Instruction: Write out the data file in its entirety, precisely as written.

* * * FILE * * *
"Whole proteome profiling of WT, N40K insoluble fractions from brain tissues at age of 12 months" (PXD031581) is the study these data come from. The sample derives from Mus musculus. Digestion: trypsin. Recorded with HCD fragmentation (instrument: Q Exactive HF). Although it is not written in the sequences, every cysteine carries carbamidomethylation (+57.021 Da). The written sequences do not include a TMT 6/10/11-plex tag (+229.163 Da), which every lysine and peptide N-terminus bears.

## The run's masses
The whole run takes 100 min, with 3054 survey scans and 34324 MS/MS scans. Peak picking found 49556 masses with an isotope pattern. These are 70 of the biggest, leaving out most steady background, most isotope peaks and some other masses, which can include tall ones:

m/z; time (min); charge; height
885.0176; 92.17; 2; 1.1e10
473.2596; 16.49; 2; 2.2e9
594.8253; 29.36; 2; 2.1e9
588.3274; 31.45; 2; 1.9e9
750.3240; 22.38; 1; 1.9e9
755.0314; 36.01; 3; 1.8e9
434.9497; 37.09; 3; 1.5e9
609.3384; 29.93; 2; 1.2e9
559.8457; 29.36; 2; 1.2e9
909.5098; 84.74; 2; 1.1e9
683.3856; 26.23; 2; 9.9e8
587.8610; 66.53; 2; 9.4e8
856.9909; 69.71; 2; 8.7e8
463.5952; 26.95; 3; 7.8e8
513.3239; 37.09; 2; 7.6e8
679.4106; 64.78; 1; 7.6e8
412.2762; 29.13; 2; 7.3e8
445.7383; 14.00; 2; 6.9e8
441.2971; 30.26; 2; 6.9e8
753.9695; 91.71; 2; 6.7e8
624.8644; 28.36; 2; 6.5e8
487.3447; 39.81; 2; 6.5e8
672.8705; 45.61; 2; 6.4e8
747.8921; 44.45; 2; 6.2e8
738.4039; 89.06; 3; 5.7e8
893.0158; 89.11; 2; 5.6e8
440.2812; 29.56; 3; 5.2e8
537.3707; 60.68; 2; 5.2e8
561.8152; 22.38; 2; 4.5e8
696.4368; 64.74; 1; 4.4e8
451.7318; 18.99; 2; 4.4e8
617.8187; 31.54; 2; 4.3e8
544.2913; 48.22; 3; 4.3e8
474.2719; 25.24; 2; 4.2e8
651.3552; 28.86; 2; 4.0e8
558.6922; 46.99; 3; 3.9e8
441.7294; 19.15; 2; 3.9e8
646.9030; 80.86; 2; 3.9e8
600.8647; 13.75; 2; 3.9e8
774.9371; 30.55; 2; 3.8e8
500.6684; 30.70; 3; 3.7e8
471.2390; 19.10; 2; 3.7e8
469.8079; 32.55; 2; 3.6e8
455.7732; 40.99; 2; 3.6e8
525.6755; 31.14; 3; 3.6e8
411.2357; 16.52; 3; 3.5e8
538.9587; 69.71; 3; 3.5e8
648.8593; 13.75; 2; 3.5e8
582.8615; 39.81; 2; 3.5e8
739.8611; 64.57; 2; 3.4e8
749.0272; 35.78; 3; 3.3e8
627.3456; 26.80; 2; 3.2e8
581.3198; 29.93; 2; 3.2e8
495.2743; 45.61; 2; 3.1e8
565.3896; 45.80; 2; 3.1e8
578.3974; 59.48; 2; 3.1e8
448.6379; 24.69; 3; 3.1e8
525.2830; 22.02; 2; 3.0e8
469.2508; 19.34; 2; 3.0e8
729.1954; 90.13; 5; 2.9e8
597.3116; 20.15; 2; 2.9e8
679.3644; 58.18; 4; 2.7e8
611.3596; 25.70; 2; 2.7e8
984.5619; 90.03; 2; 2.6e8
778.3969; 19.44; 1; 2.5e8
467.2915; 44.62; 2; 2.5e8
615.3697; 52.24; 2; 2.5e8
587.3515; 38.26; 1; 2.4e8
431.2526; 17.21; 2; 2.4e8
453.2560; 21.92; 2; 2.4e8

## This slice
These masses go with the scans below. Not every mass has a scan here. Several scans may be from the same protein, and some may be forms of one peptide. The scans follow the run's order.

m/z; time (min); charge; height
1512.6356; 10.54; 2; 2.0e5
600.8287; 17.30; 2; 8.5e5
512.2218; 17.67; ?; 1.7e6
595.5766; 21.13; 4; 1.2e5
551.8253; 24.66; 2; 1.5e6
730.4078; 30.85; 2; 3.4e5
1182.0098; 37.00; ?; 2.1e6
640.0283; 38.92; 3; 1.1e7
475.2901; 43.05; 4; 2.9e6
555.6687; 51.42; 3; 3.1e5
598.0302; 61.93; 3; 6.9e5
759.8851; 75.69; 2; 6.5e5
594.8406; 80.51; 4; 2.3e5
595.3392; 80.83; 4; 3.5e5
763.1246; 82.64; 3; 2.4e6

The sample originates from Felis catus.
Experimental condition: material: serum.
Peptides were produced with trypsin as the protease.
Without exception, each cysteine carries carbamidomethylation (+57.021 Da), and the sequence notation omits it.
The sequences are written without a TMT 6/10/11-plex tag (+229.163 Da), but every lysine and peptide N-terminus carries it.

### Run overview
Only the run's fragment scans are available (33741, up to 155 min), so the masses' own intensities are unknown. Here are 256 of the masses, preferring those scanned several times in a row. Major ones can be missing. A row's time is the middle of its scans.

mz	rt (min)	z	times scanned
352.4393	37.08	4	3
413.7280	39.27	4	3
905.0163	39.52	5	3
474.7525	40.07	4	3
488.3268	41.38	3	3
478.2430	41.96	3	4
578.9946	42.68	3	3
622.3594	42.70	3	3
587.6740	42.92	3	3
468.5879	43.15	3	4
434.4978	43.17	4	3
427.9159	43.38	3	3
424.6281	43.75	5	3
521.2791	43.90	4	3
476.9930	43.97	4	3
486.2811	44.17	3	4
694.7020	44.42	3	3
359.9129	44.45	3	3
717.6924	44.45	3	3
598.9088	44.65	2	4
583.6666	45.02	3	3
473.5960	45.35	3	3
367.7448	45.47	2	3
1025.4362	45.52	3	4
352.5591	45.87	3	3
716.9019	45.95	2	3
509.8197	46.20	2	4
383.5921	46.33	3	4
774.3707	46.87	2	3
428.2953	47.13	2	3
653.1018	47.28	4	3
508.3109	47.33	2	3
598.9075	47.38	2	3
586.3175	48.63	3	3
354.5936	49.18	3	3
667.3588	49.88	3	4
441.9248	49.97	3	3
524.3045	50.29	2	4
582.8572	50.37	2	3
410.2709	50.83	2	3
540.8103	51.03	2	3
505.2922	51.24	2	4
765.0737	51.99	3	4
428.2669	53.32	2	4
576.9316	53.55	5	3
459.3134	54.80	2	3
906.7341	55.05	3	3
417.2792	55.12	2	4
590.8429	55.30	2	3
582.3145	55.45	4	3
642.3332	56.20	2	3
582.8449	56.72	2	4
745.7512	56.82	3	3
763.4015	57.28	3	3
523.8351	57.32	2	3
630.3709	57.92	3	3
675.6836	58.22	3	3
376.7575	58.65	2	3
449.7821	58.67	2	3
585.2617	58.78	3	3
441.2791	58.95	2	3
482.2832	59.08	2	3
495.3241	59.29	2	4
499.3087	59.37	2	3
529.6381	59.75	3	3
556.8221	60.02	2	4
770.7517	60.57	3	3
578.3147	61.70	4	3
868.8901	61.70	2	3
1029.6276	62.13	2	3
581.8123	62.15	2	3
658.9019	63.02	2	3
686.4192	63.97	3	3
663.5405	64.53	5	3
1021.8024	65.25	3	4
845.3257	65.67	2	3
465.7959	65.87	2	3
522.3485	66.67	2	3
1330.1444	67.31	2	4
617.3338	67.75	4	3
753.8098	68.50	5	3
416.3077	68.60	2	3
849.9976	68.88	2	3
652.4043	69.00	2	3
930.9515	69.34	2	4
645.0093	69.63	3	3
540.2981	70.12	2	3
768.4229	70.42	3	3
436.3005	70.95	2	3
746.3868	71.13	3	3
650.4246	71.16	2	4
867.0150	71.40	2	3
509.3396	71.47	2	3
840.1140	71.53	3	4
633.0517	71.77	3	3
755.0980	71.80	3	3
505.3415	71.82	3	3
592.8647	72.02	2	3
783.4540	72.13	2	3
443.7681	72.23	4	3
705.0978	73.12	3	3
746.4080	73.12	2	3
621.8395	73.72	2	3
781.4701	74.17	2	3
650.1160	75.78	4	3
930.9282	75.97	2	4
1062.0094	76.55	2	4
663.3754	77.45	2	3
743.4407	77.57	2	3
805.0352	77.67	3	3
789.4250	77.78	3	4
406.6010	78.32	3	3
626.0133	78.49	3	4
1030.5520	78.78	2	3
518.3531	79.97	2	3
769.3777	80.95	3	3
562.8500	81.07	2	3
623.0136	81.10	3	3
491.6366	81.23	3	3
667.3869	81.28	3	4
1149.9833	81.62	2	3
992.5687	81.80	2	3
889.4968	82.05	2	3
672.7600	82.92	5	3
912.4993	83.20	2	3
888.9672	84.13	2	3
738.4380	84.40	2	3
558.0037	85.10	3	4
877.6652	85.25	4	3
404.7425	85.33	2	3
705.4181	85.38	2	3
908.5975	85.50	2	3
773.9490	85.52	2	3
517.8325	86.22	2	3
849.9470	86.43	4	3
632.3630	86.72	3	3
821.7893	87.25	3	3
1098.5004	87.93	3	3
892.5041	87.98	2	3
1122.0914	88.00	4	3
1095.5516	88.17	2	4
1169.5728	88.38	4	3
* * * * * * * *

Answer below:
"Whole proteome profiling of WT, N40K insoluble fractions from brain tissues at age of 12 months" (PXD031581) is the study these data come from. The sample derives from Mus musculus. Digestion: trypsin. Recorded with HCD fragmentation (instrument: Q Exactive HF). Although it is not written in the sequences, every cysteine carries carbamidomethylation (+57.021 Da). The written sequences do not include a TMT 6/10/11-plex tag (+229.163 Da), which every lysine and peptide N-terminus bears.

## The run's masses
The whole run takes 100 min, with 3054 survey scans and 34324 MS/MS scans. Peak picking found 49556 masses with an isotope pattern. These are 70 of the biggest, leaving out most steady background, most isotope peaks and some other masses, which can include tall ones:

m/z; time (min); charge; height
885.0176; 92.17; 2; 1.1e10
473.2596; 16.49; 2; 2.2e9
594.8253; 29.36; 2; 2.1e9
588.3274; 31.45; 2; 1.9e9
750.3240; 22.38; 1; 1.9e9
755.0314; 36.01; 3; 1.8e9
434.9497; 37.09; 3; 1.5e9
609.3384; 29.93; 2; 1.2e9
559.8457; 29.36; 2; 1.2e9
909.5098; 84.74; 2; 1.1e9
683.3856; 26.23; 2; 9.9e8
587.8610; 66.53; 2; 9.4e8
856.9909; 69.71; 2; 8.7e8
463.5952; 26.95; 3; 7.8e8
513.3239; 37.09; 2; 7.6e8
679.4106; 64.78; 1; 7.6e8
412.2762; 29.13; 2; 7.3e8
445.7383; 14.00; 2; 6.9e8
441.2971; 30.26; 2; 6.9e8
753.9695; 91.71; 2; 6.7e8
624.8644; 28.36; 2; 6.5e8
487.3447; 39.81; 2; 6.5e8
672.8705; 45.61; 2; 6.4e8
747.8921; 44.45; 2; 6.2e8
738.4039; 89.06; 3; 5.7e8
893.0158; 89.11; 2; 5.6e8
440.2812; 29.56; 3; 5.2e8
537.3707; 60.68; 2; 5.2e8
561.8152; 22.38; 2; 4.5e8
696.4368; 64.74; 1; 4.4e8
451.7318; 18.99; 2; 4.4e8
617.8187; 31.54; 2; 4.3e8
544.2913; 48.22; 3; 4.3e8
474.2719; 25.24; 2; 4.2e8
651.3552; 28.86; 2; 4.0e8
558.6922; 46.99; 3; 3.9e8
441.7294; 19.15; 2; 3.9e8
646.9030; 80.86; 2; 3.9e8
600.8647; 13.75; 2; 3.9e8
774.9371; 30.55; 2; 3.8e8
500.6684; 30.70; 3; 3.7e8
471.2390; 19.10; 2; 3.7e8
469.8079; 32.55; 2; 3.6e8
455.7732; 40.99; 2; 3.6e8
525.6755; 31.14; 3; 3.6e8
411.2357; 16.52; 3; 3.5e8
538.9587; 69.71; 3; 3.5e8
648.8593; 13.75; 2; 3.5e8
582.8615; 39.81; 2; 3.5e8
739.8611; 64.57; 2; 3.4e8
749.0272; 35.78; 3; 3.3e8
627.3456; 26.80; 2; 3.2e8
581.3198; 29.93; 2; 3.2e8
495.2743; 45.61; 2; 3.1e8
565.3896; 45.80; 2; 3.1e8
578.3974; 59.48; 2; 3.1e8
448.6379; 24.69; 3; 3.1e8
525.2830; 22.02; 2; 3.0e8
469.2508; 19.34; 2; 3.0e8
729.1954; 90.13; 5; 2.9e8
597.3116; 20.15; 2; 2.9e8
679.3644; 58.18; 4; 2.7e8
611.3596; 25.70; 2; 2.7e8
984.5619; 90.03; 2; 2.6e8
778.3969; 19.44; 1; 2.5e8
467.2915; 44.62; 2; 2.5e8
615.3697; 52.24; 2; 2.5e8
587.3515; 38.26; 1; 2.4e8
431.2526; 17.21; 2; 2.4e8
453.2560; 21.92; 2; 2.4e8

## This slice
These masses go with the scans below. Not every mass has a scan here. Several scans may be from the same protein, and some may be forms of one peptide. The scans follow the run's order.

m/z; time (min); charge; height
1512.6356; 10.54; 2; 2.0e5
600.8287; 17.30; 2; 8.5e5
512.2218; 17.67; ?; 1.7e6
595.5766; 21.13; 4; 1.2e5
551.8253; 24.66; 2; 1.5e6
730.4078; 30.85; 2; 3.4e5
1182.0098; 37.00; ?; 2.1e6
640.0283; 38.92; 3; 1.1e7
475.2901; 43.05; 4; 2.9e6
555.6687; 51.42; 3; 3.1e5
598.0302; 61.93; 3; 6.9e5
759.8851; 75.69; 2; 6.5e5
594.8406; 80.51; 4; 2.3e5
595.3392; 80.83; 4; 3.5e5
763.1246; 82.64; 3; 2.4e6

The sample originates from Felis catus.
Experimental condition: material: serum.
Peptides were produced with trypsin as the protease.
Without exception, each cysteine carries carbamidomethylation (+57.021 Da), and the sequence notation omits it.
The sequences are written without a TMT 6/10/11-plex tag (+229.163 Da), but every lysine and peptide N-terminus carries it.

### Run overview
Only the run's fragment scans are available (33741, up to 155 min), so the masses' own intensities are unknown. Here are 256 of the masses, preferring those scanned several times in a row. Major ones can be missing. A row's time is the middle of its scans.

mz	rt (min)	z	times scanned
352.4393	37.08	4	3
413.7280	39.27	4	3
905.0163	39.52	5	3
474.7525	40.07	4	3
488.3268	41.38	3	3
478.2430	41.96	3	4
578.9946	42.68	3	3
622.3594	42.70	3	3
587.6740	42.92	3	3
468.5879	43.15	3	4
434.4978	43.17	4	3
427.9159	43.38	3	3
424.6281	43.75	5	3
521.2791	43.90	4	3
476.9930	43.97	4	3
486.2811	44.17	3	4
694.7020	44.42	3	3
359.9129	44.45	3	3
717.6924	44.45	3	3
598.9088	44.65	2	4
583.6666	45.02	3	3
473.5960	45.35	3	3
367.7448	45.47	2	3
1025.4362	45.52	3	4
352.5591	45.87	3	3
716.9019	45.95	2	3
509.8197	46.20	2	4
383.5921	46.33	3	4
774.3707	46.87	2	3
428.2953	47.13	2	3
653.1018	47.28	4	3
508.3109	47.33	2	3
598.9075	47.38	2	3
586.3175	48.63	3	3
354.5936	49.18	3	3
667.3588	49.88	3	4
441.9248	49.97	3	3
524.3045	50.29	2	4
582.8572	50.37	2	3
410.2709	50.83	2	3
540.8103	51.03	2	3
505.2922	51.24	2	4
765.0737	51.99	3	4
428.2669	53.32	2	4
576.9316	53.55	5	3
459.3134	54.80	2	3
906.7341	55.05	3	3
417.2792	55.12	2	4
590.8429	55.30	2	3
582.3145	55.45	4	3
642.3332	56.20	2	3
582.8449	56.72	2	4
745.7512	56.82	3	3
763.4015	57.28	3	3
523.8351	57.32	2	3
630.3709	57.92	3	3
675.6836	58.22	3	3
376.7575	58.65	2	3
449.7821	58.67	2	3
585.2617	58.78	3	3
441.2791	58.95	2	3
482.2832	59.08	2	3
495.3241	59.29	2	4
499.3087	59.37	2	3
529.6381	59.75	3	3
556.8221	60.02	2	4
770.7517	60.57	3	3
578.3147	61.70	4	3
868.8901	61.70	2	3
1029.6276	62.13	2	3
581.8123	62.15	2	3
658.9019	63.02	2	3
686.4192	63.97	3	3
663.5405	64.53	5	3
1021.8024	65.25	3	4
845.3257	65.67	2	3
465.7959	65.87	2	3
522.3485	66.67	2	3
1330.1444	67.31	2	4
617.3338	67.75	4	3
753.8098	68.50	5	3
416.3077	68.60	2	3
849.9976	68.88	2	3
652.4043	69.00	2	3
930.9515	69.34	2	4
645.0093	69.63	3	3
540.2981	70.12	2	3
768.4229	70.42	3	3
436.3005	70.95	2	3
746.3868	71.13	3	3
650.4246	71.16	2	4
867.0150	71.40	2	3
509.3396	71.47	2	3
840.1140	71.53	3	4
633.0517	71.77	3	3
755.0980	71.80	3	3
505.3415	71.82	3	3
592.8647	72.02	2	3
783.4540	72.13	2	3
443.7681	72.23	4	3
705.0978	73.12	3	3
746.4080	73.12	2	3
621.8395	73.72	2	3
781.4701	74.17	2	3
650.1160	75.78	4	3
930.9282	75.97	2	4
1062.0094	76.55	2	4
663.3754	77.45	2	3
743.4407	77.57	2	3
805.0352	77.67	3	3
789.4250	77.78	3	4
406.6010	78.32	3	3
626.0133	78.49	3	4
1030.5520	78.78	2	3
518.3531	79.97	2	3
769.3777	80.95	3	3
562.8500	81.07	2	3
623.0136	81.10	3	3
491.6366	81.23	3	3
667.3869	81.28	3	4
1149.9833	81.62	2	3
992.5687	81.80	2	3
889.4968	82.05	2	3
672.7600	82.92	5	3
912.4993	83.20	2	3
888.9672	84.13	2	3
738.4380	84.40	2	3
558.0037	85.10	3	4
877.6652	85.25	4	3
404.7425	85.33	2	3
705.4181	85.38	2	3
908.5975	85.50	2	3
773.9490	85.52	2	3
517.8325	86.22	2	3
849.9470	86.43	4	3
632.3630	86.72	3	3
821.7893	87.25	3	3
1098.5004	87.93	3	3
892.5041	87.98	2	3
1122.0914	88.00	4	3
1095.5516	88.17	2	4
1169.5728	88.38	4	3